Moreover, such adornments enforced as a facade of protection is an undeniably delusional theory that a cover over my chest and silver wire in my nose is enough to repel sexual predators. Such an idea enforced within a household does nothing but encourage ‘rape culture’ where the focus is on the woman and what she is wearing instead of the mentality of the people around, women being given the responsibility of protecting themselves from the ogling eyes.
An article, titled In conversation with my dupatta, raised a very important point,
“A family member who tells a girl what to wear and a man who gropes that girl on the street are both really saying the same thing: your body does not belong to you, I get to tell you what to do with it.”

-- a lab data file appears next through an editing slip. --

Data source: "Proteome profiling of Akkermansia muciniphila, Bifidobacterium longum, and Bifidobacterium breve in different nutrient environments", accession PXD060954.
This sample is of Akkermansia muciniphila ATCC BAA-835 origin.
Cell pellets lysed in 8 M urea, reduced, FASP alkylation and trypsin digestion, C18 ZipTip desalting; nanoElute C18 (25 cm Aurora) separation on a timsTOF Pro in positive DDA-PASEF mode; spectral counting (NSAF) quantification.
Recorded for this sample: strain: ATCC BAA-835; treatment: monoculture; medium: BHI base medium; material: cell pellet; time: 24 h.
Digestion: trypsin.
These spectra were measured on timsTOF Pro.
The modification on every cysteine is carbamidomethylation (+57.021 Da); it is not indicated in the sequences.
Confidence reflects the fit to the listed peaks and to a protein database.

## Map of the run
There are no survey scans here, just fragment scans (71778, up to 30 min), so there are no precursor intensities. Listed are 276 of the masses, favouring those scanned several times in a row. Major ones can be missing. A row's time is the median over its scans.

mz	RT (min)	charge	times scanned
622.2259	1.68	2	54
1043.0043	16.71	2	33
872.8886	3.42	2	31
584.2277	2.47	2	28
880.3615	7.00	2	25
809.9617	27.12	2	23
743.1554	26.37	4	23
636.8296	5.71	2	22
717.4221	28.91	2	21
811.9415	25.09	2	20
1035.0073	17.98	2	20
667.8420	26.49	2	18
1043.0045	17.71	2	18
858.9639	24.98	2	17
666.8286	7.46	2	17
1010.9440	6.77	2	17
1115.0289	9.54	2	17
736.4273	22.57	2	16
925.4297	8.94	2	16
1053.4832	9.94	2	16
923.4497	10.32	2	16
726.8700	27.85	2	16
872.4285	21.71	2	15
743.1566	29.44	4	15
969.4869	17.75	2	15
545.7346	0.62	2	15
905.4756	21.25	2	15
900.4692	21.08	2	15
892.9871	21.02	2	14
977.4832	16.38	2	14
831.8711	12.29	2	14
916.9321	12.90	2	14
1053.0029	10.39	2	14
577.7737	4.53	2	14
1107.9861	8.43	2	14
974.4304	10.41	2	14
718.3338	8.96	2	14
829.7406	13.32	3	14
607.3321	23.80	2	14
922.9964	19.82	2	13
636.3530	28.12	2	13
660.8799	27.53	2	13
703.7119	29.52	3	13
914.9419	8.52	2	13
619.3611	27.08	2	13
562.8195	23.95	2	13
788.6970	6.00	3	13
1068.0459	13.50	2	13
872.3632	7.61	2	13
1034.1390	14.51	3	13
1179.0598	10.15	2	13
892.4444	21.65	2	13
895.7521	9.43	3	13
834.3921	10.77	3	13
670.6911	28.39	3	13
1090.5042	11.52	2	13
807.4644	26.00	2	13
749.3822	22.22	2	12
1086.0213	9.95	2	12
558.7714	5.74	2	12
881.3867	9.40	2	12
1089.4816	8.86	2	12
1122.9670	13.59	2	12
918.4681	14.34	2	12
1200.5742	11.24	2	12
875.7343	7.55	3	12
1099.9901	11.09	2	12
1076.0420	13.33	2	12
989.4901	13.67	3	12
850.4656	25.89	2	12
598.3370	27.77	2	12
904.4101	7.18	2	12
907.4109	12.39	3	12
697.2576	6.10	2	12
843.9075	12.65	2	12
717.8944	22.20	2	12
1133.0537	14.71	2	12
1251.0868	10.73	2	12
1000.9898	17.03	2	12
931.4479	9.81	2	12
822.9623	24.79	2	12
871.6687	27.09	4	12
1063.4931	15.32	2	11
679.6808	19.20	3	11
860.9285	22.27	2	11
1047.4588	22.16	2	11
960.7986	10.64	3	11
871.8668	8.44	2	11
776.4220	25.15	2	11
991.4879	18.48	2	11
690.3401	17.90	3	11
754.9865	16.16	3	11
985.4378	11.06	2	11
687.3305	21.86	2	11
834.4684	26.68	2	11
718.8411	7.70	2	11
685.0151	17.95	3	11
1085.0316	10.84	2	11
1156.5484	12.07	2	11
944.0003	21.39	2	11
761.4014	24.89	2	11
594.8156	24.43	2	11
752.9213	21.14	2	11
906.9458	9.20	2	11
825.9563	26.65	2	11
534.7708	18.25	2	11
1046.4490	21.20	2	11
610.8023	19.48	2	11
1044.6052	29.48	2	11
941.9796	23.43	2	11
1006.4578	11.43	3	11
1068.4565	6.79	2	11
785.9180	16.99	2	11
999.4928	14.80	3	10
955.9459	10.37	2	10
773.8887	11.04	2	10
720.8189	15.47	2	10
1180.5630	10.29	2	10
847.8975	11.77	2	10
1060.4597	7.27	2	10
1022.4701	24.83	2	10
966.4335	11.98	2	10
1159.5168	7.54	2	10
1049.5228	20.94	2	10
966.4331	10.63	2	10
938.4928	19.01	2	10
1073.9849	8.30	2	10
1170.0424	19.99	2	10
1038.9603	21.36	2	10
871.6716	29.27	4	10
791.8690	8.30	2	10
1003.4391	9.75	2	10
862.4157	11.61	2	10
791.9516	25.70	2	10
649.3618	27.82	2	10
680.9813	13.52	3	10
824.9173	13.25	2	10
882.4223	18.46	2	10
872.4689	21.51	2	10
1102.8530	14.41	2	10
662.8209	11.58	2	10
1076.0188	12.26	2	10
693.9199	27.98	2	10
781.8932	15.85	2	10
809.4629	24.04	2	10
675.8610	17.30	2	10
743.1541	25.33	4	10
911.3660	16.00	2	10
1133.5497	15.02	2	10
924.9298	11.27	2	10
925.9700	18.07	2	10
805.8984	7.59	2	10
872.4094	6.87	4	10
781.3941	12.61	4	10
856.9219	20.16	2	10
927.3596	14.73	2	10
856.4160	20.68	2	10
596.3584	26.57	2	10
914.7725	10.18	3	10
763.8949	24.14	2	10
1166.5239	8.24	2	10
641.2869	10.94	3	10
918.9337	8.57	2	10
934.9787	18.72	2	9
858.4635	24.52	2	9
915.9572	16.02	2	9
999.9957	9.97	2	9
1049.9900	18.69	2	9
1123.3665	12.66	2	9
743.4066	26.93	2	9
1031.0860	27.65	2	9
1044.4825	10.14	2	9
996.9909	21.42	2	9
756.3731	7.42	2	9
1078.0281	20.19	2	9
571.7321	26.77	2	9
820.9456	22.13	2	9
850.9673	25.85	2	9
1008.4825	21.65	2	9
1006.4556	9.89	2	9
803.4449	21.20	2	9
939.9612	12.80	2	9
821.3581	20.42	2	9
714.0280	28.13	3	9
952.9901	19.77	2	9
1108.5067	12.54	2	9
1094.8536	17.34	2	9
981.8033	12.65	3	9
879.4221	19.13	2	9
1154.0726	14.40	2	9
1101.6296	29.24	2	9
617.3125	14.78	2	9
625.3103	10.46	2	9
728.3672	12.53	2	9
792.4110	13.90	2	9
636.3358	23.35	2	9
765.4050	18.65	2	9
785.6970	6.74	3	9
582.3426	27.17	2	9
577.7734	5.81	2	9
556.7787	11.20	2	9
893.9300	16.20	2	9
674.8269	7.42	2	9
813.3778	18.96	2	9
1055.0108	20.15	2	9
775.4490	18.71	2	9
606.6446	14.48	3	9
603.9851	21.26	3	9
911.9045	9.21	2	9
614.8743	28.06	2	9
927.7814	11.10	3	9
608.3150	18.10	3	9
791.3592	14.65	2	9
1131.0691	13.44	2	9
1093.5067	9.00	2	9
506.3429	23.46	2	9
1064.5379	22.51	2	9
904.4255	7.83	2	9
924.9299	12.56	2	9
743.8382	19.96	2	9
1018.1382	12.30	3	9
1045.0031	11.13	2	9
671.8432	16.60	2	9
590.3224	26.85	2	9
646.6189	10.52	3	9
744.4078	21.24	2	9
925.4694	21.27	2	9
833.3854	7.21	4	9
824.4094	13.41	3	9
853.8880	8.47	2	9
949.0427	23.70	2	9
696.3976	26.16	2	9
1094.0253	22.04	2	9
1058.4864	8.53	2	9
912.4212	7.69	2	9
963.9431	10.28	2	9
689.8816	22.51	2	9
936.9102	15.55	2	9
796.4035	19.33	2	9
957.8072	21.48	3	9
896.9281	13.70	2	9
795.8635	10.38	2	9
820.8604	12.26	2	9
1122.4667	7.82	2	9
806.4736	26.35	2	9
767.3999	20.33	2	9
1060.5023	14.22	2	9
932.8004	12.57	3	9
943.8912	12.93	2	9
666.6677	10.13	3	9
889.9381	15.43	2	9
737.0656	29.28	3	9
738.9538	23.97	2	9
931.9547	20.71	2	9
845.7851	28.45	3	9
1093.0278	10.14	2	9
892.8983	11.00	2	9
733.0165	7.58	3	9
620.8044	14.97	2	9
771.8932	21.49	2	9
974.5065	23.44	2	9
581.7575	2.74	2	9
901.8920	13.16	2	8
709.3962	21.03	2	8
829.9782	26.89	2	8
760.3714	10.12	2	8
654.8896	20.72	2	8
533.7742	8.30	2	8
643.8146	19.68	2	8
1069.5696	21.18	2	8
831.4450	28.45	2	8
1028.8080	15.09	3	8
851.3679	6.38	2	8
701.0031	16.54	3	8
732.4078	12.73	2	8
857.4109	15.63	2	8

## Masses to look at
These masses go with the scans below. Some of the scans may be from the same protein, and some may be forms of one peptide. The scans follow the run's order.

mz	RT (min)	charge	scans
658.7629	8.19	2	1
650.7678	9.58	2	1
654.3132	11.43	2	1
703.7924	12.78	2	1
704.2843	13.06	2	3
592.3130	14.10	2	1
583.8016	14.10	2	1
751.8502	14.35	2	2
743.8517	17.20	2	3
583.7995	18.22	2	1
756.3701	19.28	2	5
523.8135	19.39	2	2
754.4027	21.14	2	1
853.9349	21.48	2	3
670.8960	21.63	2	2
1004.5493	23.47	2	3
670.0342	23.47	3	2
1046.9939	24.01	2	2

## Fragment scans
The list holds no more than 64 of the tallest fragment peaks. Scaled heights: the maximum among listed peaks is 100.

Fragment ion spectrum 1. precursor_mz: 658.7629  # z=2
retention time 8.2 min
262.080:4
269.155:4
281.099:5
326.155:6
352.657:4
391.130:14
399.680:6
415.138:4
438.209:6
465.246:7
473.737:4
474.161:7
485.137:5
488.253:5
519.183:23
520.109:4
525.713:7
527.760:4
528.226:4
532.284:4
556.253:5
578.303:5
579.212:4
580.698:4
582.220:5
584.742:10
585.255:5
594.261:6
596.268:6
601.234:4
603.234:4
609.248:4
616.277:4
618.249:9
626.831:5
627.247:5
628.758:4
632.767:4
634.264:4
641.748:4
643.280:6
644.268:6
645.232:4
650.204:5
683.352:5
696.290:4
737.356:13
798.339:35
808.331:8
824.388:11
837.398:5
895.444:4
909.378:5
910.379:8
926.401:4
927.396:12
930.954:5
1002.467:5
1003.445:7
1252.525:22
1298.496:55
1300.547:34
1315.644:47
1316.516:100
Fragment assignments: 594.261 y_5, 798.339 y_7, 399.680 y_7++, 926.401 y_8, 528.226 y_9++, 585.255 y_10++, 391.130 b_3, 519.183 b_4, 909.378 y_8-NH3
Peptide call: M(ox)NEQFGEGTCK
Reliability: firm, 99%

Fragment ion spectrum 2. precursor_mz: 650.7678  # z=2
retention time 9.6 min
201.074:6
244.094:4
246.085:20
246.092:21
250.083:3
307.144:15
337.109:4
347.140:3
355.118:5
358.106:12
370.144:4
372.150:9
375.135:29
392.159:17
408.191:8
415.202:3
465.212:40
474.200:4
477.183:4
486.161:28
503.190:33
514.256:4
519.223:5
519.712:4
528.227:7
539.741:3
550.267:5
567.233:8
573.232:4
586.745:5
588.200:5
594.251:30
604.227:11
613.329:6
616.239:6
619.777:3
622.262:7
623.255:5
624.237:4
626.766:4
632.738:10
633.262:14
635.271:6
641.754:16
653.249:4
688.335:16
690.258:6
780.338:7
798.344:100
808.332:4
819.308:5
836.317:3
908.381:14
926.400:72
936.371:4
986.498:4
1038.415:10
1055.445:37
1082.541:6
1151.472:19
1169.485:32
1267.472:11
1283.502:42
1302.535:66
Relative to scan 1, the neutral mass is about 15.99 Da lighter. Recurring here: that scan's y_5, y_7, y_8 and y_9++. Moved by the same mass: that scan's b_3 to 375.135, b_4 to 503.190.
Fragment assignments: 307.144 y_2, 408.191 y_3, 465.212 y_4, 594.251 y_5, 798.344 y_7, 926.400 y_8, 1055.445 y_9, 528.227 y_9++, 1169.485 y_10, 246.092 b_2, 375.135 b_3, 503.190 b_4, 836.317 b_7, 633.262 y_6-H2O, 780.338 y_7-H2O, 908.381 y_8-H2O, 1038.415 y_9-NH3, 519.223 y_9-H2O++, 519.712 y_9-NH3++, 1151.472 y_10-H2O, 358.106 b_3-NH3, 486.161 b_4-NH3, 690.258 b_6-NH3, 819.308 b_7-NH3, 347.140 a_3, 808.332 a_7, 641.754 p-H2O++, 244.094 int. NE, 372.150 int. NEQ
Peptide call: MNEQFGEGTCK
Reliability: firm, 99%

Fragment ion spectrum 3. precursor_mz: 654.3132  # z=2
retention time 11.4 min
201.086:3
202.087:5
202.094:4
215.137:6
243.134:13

For me, the fear of wearing dupatta immediately in front of male family members was equivalent to the fear a woman feels when she is walking down the street and is under the surveillance of the society. Moreover, these rules often lead to social conditioning, that is, they are normalised to the extent that it leads to complete indoctrination.
Aqsa Ashraf, a student pursuing BA (Hons) History from University of Delhi has the following opinion:
“I feel like over the years, I have been so conditioned, thanks to the ‘modesty’ that many women argue they find empowering that I cannot decide if I dress in a certain way because modesty empowers me or because I have been conditioned into accepting it.”